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Friday, 27 January 2012

Australia Day

A couple of interesting reflections on the significance and meaning (not?) of Australia Day by Kym at  Larvatus Prodeo and Peter Chambers at  This Blog Harms.

Both reflect on some of the changes to the character of the day and the celebrations over recent years. Kim first:
I think everyone of a certain age can also remember a time when “Australia Day” was pretty much a nothing day. A moveable feast that made a long weekend, where some obscure ceremonies involving firing salutes would take place, and where a few history re-enactors would have their One Day of The Year .... It was, of course, always a day when The Great Forgetting moved into overdrive, and Indigenous people, rightly, sought to remember and remind by renaming it Invasion Day and marching, and being visible. 
But it wasn’t a day when people who – in any way – departed from The Great White Australian Male Norm – had to observe bunches of drunks with Australian flags draped over their shoulders marauding about, demanding people kiss said flags, and generally harassing anyone who visibly departed from said Norm. And chanting “Aussie, Aussie, Aussie, Oi, Oi, Oi!”. 
But what are we left with? Sermons and worthy speeches about unity. But a strange unity between the Official Symbols (Flag, Governor-General, military flyovers, and so on) and the appropriation of those symbols by a minority of nativists who believe that they “grew here” ... This is not unity. It’s actually disunity wrapping itself in the flag of Nation and unity. 

Peter draws attention first of all to the oddness of the day. 

Australia Day is an odd selection for a national day. I mean, most nation-states celebrate independence: independence that they fought for, or won, or were given. I suppose this is impossible in Australia, seeing as we effectively refused it when given the opportunity. Nonetheless, the obvious choice is Federation, which was on January 1, 1901. It would be the technically correct choice, since before that, ‘we’ weren’t a nation, just a bunch of self-governing British colonies. But it would also be the hungover choice, given that it’s also New Years Day… in Australia. Scotch that.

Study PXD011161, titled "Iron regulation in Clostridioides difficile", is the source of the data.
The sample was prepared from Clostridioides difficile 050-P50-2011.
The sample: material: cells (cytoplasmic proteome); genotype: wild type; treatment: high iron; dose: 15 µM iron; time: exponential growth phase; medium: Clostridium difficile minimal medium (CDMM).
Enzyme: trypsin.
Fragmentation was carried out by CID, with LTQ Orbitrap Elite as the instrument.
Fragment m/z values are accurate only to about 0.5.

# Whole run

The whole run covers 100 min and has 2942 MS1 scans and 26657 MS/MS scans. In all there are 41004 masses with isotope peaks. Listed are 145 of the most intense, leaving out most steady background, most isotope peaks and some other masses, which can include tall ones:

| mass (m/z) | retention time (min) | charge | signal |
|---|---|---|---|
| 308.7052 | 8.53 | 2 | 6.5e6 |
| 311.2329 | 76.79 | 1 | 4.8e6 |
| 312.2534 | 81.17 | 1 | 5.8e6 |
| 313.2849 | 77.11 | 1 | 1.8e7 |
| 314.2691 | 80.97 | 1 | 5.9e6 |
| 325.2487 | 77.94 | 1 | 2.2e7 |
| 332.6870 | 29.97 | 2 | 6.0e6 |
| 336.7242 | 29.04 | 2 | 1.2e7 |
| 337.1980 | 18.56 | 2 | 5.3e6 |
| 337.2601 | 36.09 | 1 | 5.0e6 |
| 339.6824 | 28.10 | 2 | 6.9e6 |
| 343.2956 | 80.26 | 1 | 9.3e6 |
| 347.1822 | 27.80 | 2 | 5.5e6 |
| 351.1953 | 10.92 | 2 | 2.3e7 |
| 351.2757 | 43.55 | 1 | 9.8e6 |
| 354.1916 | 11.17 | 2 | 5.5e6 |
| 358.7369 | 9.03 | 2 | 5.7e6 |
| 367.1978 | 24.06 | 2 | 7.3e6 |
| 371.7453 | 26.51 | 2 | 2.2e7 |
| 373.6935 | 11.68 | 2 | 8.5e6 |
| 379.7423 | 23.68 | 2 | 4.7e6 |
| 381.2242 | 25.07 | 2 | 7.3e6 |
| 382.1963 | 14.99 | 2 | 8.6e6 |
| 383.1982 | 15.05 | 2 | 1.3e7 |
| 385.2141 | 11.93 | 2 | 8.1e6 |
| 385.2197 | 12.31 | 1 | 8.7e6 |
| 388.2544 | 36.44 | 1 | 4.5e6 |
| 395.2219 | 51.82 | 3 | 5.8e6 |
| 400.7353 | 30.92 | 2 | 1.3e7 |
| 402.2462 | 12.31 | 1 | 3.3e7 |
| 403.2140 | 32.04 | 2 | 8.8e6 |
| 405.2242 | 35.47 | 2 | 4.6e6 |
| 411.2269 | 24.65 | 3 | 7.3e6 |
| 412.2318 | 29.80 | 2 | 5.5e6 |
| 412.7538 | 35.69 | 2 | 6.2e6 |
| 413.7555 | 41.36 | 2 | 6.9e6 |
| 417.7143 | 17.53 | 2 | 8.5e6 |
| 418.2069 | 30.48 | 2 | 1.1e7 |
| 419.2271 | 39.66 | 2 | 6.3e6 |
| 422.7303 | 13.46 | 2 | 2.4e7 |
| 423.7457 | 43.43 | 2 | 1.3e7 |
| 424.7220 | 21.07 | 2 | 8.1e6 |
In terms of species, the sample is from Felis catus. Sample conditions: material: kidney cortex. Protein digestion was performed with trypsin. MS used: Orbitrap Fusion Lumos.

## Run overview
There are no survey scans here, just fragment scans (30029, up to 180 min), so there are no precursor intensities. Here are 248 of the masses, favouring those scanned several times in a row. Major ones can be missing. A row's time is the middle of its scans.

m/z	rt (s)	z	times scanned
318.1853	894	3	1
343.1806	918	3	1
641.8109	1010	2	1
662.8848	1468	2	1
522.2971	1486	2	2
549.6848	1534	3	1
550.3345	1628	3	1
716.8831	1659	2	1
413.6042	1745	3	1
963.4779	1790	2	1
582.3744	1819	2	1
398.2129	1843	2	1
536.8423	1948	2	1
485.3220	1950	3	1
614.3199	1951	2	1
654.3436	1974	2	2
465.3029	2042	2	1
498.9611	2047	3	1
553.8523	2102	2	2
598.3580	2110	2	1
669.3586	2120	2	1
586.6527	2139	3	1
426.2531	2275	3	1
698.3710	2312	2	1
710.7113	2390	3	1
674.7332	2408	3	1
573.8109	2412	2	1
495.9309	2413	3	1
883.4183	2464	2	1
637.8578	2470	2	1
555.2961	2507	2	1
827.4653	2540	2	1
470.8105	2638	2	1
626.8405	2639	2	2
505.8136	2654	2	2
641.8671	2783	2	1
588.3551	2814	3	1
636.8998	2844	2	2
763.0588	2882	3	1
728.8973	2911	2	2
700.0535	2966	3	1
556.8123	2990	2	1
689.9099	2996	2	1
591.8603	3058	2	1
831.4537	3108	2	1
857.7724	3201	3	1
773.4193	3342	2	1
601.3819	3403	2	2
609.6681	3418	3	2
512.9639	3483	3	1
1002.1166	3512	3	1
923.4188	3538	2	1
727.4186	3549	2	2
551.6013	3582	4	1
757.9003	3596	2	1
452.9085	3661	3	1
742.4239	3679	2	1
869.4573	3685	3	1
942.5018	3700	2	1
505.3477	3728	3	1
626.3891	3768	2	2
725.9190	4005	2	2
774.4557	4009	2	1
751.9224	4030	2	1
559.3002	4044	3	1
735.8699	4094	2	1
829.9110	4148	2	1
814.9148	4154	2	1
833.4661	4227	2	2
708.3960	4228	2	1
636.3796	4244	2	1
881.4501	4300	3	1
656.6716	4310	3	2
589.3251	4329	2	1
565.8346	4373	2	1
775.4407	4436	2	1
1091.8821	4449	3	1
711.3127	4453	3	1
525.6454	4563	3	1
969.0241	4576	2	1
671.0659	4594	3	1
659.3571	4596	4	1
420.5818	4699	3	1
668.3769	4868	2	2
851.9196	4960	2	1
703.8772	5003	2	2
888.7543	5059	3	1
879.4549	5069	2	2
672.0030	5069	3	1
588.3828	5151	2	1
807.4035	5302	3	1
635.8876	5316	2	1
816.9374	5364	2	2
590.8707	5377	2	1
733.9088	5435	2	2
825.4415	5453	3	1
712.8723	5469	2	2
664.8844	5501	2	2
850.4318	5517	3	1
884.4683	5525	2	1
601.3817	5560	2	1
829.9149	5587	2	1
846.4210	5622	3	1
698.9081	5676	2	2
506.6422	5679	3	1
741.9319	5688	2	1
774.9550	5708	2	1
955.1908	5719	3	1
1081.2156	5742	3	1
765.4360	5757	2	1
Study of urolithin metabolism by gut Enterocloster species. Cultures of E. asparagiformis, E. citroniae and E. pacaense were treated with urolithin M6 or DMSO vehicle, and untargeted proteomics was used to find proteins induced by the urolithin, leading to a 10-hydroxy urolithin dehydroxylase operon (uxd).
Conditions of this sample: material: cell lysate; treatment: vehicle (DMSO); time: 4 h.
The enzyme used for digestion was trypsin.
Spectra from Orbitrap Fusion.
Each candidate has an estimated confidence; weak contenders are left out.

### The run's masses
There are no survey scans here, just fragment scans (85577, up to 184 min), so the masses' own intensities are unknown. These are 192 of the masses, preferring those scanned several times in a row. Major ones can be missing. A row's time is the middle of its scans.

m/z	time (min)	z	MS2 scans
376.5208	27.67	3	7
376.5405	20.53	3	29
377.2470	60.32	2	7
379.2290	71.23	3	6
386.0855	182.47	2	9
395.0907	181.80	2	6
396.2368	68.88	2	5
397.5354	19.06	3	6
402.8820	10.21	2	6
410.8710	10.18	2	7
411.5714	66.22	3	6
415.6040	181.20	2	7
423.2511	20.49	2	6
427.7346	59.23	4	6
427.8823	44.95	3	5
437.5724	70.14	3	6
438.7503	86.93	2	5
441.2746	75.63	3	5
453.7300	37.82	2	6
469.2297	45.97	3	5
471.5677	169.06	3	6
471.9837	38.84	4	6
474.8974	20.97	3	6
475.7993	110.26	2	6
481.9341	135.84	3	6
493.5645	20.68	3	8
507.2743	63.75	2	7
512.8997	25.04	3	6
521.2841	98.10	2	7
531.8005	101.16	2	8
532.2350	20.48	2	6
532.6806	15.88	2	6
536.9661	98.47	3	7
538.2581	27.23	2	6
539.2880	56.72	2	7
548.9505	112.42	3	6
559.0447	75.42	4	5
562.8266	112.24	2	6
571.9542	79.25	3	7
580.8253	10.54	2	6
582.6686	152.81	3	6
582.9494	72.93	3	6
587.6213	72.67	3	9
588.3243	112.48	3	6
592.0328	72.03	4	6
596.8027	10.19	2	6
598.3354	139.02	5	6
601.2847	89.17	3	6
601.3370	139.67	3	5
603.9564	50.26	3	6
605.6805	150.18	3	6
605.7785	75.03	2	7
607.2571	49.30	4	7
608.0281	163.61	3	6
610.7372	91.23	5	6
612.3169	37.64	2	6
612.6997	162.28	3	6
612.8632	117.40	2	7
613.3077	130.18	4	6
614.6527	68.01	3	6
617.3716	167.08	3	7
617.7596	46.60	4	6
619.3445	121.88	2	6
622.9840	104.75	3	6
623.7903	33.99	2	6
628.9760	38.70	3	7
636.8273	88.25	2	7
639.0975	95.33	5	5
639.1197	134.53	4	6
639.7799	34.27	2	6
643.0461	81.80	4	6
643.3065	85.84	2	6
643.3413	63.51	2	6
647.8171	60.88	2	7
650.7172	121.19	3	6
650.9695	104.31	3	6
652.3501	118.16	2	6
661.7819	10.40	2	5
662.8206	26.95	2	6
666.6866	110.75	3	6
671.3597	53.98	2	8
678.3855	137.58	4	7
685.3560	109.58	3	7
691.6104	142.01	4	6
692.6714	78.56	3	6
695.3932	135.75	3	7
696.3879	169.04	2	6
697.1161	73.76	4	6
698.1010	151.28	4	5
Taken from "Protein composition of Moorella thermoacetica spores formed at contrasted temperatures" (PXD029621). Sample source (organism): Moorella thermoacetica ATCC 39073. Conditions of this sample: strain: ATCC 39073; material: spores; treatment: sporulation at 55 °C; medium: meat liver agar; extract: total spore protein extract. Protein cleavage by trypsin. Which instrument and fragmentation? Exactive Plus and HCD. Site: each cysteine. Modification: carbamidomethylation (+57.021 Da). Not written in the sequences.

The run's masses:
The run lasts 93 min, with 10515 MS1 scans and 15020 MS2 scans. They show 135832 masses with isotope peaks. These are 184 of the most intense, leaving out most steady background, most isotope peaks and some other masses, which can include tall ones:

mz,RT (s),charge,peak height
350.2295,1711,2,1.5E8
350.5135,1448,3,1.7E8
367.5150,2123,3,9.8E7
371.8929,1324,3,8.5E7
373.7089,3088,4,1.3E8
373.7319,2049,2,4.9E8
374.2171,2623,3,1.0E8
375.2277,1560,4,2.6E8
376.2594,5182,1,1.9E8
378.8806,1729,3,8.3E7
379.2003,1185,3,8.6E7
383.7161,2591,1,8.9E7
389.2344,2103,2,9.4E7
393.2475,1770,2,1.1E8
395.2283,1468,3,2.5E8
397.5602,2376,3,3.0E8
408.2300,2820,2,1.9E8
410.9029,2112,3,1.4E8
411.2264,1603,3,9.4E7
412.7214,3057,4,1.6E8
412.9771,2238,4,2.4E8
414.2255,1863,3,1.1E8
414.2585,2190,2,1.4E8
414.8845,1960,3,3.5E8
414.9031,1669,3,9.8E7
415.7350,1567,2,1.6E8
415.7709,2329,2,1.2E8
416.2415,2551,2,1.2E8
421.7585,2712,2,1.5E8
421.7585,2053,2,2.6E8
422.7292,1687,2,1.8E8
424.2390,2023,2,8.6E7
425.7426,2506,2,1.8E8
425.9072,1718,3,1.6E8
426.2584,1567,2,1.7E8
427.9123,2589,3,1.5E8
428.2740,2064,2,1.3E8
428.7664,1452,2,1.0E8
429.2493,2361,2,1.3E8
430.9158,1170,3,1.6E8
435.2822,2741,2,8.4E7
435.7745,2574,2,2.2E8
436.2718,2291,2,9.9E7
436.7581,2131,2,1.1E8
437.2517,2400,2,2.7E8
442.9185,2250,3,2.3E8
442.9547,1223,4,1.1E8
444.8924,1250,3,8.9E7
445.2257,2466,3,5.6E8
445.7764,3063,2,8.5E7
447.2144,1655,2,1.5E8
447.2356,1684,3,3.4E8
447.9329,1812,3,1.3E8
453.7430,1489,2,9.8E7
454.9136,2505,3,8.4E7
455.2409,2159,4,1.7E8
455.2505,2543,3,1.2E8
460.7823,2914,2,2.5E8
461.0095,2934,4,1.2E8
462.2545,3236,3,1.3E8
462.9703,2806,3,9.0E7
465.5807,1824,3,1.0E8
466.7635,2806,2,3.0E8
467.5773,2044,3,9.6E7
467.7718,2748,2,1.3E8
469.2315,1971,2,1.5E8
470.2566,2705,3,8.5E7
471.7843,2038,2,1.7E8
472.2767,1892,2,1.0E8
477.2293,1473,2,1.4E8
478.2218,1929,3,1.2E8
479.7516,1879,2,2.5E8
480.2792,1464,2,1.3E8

But it gets weirder as soon as you ask what Australia Day actually purports to commemorate. I mean, the arrival of a bunch of stinking prison hulks full of transported convicts, mostly men, and their introduction of smallpox to the local Aboriginal populations… Well, it doesn’t seem like our finest moment. Convict origins, shit food, barely potable water, various types of pox, no toothpaste, insufficient opportunities for conjugal bliss… it seems like an experience that most peoples would prefer to forget.
Then he puts his finger I something that I had been partly conscious of but not got round to fully articulating - the extent to which national identity is now being expressed as consumerism, identity without history and detached from memory. this shifting to a consumerist focus has happened increasingly over the past decade, but has been really noticeable during the past two or three years.
This is a picture of an Australia Day merchandise stall at a Woolworths.No doubt you’ve seen it at yours, if you’re a shopper (and how could you not be, if you’re Australian). When I look at this rack, I see nude capitalism: the emptying out of everything. Rack upon rack of cheap, tacky, Swanston St-quality merchandise, whose only uniting factor is the flag (on which, weirdly, the flag of the colonist still looms large). Check just around the corner at bigger stores, Woolies are also pimping be-flagged boogieboards. Ten years ago, Australians would have laughed at gullible tourists for buying this crap… now, judging from what I’ve seen on the Mornington Peninsula and at the tennis, we’re lapping it up. ... Australia Day has become something irredeemable, full to the hat brim with its own emptiness. But, as I see it, there’s a way through this. It’s the difference between celebration and remembrance.